BNP-M leaders say they have seen a noticeable decrease in enforced disappearances while hundreds of alleged victims have been reunited with their families. “Since our agreement with the PTI government [in August], there has been a decrease in the abduction of civilians and around 300 people had returned home,” BNP-M lawmaker Agha Hasan told Pakistani daily The News.
Haji Lashakri Raisani, another BNP-M leader, says the incidence of enforced disappearances is decreasing. “The victims of enforced disappearances released recently are not ordinary Baluch [activists]. Most of them are religious fanatics,” he told RFE/RL Gandhara, “More people have been disappeared than have been released since we signed a six-point memorandum of understanding with PTI leaders [in August].”
Raisani says some victims of enforced disappearances have also been tortured. “Some of them [who have reunited with their families] are mentally disabled because of intensive torture,” he claimed.
The Pakistani authorities have acknowledged that disappearances happen. A government commission, established in March 2011, has registered 5,369 complaints of “missing persons” – a Pakistani euphemism for the victims of enforced disappearances. The commission claims to have traced more than 3,600 people.
Human Rights Minister Shireen Mazari acknowledges that enforced disappearances have a negative fallout for the state in Pakistan and the issue undermines national unity in the multi-ethnic country of 207 million people. “When people in Balochistan are standing up in protest because their children have been mission for 10 or 15 years, what kind of message are we sending to our Baluch brothers?” she told Pakistan’s independent Dawn TV in November.
The Baluch make up some 4 percent of Pakistan’s population and are thus a small minority. They are, however, not alone in protesting enforced disappearances. The Pashtun Protection Movement (PTM), a civil rights movement that emerged this year, has demanded security and fundamental human rights for Pakistan’s estimated 30 million Pashtuns, the second-largest ethnic minority. Since February, the PTM has demanded authorities hand over thousands of alleged victims of enforced disappearances to the country’s courts so that their fate can be decided in transparent trials. Since 2003, thousands have been killed and millions displaced during nearly 15 years of conflict in the northwestern Pashtun belt.
On December 10, authorities in Balochistan barred PTM leader Manzoor Ahmad Pashteen from entering Quetta. He had flown to the city to meet with Baluch protesters to show solidarity on International Human Rights Day.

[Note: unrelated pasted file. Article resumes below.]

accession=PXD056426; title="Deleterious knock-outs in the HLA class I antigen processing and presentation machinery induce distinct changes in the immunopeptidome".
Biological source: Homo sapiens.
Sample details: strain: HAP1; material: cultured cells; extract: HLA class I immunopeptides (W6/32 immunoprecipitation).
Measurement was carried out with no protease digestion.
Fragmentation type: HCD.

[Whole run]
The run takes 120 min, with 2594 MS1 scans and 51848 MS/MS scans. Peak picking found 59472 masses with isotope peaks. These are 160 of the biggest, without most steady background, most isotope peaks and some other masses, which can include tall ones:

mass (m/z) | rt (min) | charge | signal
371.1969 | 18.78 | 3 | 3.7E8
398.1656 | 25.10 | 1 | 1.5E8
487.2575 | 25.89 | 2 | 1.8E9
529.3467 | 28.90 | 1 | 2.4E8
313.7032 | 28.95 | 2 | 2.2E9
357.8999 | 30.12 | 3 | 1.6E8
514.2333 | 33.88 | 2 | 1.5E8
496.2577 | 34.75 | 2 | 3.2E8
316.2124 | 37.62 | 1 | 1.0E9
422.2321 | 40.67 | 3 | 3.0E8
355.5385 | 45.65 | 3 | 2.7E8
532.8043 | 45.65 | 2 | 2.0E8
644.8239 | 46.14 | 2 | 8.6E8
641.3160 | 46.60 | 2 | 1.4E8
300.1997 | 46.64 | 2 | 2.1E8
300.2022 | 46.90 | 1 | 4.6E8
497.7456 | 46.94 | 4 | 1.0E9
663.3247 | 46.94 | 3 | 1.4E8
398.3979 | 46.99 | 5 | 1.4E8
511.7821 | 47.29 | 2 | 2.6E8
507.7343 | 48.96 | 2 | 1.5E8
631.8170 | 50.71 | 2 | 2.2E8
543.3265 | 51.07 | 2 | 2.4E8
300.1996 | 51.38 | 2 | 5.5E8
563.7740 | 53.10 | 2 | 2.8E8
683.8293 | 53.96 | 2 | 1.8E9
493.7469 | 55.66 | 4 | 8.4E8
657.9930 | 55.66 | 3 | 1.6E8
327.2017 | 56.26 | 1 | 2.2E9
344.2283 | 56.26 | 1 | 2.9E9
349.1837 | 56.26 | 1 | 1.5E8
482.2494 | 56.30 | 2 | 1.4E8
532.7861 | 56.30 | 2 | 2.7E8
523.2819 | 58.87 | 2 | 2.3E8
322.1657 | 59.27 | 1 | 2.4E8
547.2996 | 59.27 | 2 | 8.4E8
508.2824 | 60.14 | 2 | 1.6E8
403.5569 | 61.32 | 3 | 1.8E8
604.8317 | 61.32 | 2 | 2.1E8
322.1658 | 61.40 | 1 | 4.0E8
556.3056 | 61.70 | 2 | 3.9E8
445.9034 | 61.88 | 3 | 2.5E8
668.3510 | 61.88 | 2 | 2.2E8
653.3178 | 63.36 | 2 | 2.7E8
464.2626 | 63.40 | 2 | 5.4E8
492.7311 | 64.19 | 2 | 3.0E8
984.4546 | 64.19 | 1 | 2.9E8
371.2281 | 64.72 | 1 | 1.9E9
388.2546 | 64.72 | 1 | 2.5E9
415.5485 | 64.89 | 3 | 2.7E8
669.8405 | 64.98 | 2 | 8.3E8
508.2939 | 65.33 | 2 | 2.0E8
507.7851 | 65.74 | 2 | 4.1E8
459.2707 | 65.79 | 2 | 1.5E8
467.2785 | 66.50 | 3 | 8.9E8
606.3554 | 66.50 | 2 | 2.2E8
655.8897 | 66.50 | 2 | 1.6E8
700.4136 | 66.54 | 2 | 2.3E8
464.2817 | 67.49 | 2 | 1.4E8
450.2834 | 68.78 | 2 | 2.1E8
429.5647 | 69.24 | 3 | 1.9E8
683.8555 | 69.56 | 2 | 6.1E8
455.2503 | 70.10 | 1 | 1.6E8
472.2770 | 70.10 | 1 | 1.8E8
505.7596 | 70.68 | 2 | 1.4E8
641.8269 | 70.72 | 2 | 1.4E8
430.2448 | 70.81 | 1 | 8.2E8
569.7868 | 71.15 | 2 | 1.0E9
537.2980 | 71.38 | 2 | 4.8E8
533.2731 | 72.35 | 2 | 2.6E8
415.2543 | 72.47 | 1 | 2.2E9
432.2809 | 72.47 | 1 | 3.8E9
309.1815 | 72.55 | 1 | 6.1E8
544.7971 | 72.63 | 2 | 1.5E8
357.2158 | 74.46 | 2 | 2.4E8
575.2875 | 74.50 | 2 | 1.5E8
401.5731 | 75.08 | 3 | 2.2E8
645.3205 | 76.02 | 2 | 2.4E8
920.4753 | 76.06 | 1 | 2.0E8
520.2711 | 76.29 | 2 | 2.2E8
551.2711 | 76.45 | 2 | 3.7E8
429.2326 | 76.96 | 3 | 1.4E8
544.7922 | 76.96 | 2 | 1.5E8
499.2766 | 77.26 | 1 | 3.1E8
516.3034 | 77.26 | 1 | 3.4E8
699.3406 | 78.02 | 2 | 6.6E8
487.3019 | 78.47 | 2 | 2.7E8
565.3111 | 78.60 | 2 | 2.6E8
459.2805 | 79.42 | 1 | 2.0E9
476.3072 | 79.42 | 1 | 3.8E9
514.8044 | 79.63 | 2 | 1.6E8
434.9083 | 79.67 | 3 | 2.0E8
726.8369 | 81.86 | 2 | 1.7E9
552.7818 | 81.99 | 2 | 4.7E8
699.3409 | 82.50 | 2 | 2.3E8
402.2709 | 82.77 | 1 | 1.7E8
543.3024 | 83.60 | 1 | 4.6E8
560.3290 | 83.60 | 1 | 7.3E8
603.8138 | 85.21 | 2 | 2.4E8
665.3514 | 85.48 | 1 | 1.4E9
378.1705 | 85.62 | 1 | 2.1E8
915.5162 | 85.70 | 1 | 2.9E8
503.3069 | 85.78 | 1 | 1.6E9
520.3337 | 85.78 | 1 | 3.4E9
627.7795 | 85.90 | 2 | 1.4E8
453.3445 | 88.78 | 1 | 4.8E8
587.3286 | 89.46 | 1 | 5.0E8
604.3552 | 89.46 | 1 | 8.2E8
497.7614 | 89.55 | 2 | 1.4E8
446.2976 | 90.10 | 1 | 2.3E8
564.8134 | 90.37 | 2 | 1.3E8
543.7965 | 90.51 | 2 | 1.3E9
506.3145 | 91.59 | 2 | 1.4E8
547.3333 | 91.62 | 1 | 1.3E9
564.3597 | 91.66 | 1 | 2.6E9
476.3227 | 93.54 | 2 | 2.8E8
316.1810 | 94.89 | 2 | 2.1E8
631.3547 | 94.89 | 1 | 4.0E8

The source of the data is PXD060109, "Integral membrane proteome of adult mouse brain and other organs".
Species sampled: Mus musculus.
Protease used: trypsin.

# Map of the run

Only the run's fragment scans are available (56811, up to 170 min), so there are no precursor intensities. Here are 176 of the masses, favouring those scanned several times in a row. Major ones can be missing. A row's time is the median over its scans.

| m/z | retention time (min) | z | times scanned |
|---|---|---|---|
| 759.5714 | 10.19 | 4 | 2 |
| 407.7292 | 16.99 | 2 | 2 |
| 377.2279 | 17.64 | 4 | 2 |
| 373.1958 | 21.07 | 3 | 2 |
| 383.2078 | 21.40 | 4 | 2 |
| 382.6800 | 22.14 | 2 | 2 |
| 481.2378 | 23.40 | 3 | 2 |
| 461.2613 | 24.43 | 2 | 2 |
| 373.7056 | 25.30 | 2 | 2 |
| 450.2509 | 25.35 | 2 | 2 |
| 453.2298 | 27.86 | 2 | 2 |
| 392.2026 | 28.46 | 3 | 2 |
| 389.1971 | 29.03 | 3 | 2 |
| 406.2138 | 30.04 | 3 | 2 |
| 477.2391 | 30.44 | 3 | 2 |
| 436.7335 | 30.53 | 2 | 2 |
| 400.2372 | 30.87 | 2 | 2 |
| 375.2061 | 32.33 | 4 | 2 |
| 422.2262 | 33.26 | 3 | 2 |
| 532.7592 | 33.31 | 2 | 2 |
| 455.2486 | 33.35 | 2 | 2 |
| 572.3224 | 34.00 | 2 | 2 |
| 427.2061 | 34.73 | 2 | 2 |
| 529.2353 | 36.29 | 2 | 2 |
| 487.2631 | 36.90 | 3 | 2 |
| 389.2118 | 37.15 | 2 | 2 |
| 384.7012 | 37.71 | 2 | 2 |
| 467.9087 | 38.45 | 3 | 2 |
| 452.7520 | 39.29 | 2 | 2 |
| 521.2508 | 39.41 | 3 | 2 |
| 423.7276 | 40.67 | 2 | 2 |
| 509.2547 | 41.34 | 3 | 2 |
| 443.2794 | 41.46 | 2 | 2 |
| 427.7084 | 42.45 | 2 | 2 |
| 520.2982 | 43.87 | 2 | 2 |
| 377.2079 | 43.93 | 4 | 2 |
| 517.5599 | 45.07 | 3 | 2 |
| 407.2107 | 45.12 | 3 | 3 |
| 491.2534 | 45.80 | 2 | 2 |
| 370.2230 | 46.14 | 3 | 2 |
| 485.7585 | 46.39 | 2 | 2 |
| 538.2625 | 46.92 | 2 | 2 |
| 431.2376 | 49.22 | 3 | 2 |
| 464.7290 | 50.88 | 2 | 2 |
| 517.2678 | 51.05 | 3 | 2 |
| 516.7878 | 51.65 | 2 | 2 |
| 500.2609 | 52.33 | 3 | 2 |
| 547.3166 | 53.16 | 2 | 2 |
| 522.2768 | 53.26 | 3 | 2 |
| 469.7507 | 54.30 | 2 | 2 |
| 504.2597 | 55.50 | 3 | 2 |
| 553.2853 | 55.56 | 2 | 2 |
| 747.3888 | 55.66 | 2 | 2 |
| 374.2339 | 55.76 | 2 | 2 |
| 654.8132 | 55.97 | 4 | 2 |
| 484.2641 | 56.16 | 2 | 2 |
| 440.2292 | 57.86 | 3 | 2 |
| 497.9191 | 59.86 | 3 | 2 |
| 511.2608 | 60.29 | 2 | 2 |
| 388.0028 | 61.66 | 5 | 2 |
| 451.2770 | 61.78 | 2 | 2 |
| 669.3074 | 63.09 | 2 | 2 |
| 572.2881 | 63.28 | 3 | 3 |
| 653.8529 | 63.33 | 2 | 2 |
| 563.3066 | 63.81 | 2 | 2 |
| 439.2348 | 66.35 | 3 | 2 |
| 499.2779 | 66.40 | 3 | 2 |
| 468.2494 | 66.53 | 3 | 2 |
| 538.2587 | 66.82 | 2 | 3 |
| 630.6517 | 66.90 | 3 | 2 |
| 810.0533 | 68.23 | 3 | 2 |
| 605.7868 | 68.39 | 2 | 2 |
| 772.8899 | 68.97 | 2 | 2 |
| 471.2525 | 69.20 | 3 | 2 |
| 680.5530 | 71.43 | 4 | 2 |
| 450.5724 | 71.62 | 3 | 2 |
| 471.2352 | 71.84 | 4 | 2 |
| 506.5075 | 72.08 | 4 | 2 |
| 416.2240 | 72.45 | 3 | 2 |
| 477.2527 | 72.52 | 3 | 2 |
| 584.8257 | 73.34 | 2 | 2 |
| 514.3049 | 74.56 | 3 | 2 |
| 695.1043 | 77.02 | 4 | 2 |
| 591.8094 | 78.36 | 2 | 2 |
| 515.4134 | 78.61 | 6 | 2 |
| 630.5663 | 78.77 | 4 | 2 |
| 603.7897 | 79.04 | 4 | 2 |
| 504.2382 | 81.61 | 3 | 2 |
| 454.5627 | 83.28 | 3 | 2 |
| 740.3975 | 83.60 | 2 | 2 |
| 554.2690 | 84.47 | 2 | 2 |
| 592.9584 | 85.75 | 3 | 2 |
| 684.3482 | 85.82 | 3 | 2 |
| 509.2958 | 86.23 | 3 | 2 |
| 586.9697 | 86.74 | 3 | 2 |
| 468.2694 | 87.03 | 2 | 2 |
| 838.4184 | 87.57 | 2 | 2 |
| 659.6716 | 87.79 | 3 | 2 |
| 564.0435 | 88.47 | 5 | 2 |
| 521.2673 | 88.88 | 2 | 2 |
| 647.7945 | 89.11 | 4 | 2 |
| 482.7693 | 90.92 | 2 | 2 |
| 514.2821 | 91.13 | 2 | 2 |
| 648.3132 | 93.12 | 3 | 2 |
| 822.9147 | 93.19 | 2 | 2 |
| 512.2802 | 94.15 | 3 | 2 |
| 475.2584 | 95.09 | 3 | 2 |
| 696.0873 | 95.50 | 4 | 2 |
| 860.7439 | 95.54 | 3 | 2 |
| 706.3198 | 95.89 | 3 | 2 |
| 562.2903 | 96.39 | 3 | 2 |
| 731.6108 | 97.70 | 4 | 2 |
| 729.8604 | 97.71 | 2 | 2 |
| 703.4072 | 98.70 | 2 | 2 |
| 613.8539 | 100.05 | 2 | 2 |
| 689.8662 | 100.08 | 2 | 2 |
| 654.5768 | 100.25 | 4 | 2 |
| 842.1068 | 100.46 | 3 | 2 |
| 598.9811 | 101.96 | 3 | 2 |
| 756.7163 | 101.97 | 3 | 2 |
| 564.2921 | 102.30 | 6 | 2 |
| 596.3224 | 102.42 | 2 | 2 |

Rights campaigners and activists have reported enforced disappearances across Pakistan. Most victims are believed to be suspected separatists, political activists, and Islamist militants.
Mazari argues that enforced disappearances hurt Pakistan because they undermine the rule of law. “It creates disharmony within Pakistan and creates a negative image of Pakistan globally,” she said. “We really do not need to engage in such practices because we have laws and courts, including military courts. It is high time to unite our nation, including our Baluch brothers.”
She urges Islamabad to join the International Convention for the Protection of All Persons from Enforced Disappearance. “Our ministry’s advice to the government is to sign this convention. It will declare our intention to the world that we are making progress on this issue,” she said. “To resolve this issue, we need to take all the stakeholders onboard, including the [intelligence] agencies, security organizations and lawyers for missing persons, and the civil society.”
Last week, Pakistani Prime Minister Imran Khan told a group of TV anchors that he had arranged for a meeting with Mengal and the country’s powerful army chief, General Qamar Javed Bajwa, so that the issue of “missing persons” could be resolved. "I have full assurance from General Bajwa that they want to help in resolving the missing persons' issue," Khan told journalists.
Mengal, however, is less optimistic. “Illegal disappearances in Balochistan continue as there has been little movement to address our demands, but it’s an old issue and can’t be addressed in days,” he told journalists last week. “We will give the PTI a one-year time period to resolve this issue.”
In Quetta, Seema and other relatives of victims of enforced disappearances also find it difficult to believe any of the government’s assurances.
“We have been cheated and then ditched with shallow promises by authorities and government officials for years,” she said.
Kiyya Baloch, a freelance journalist, reports on the insurgency, politics, militancy, and sectarian violence in Balochistan.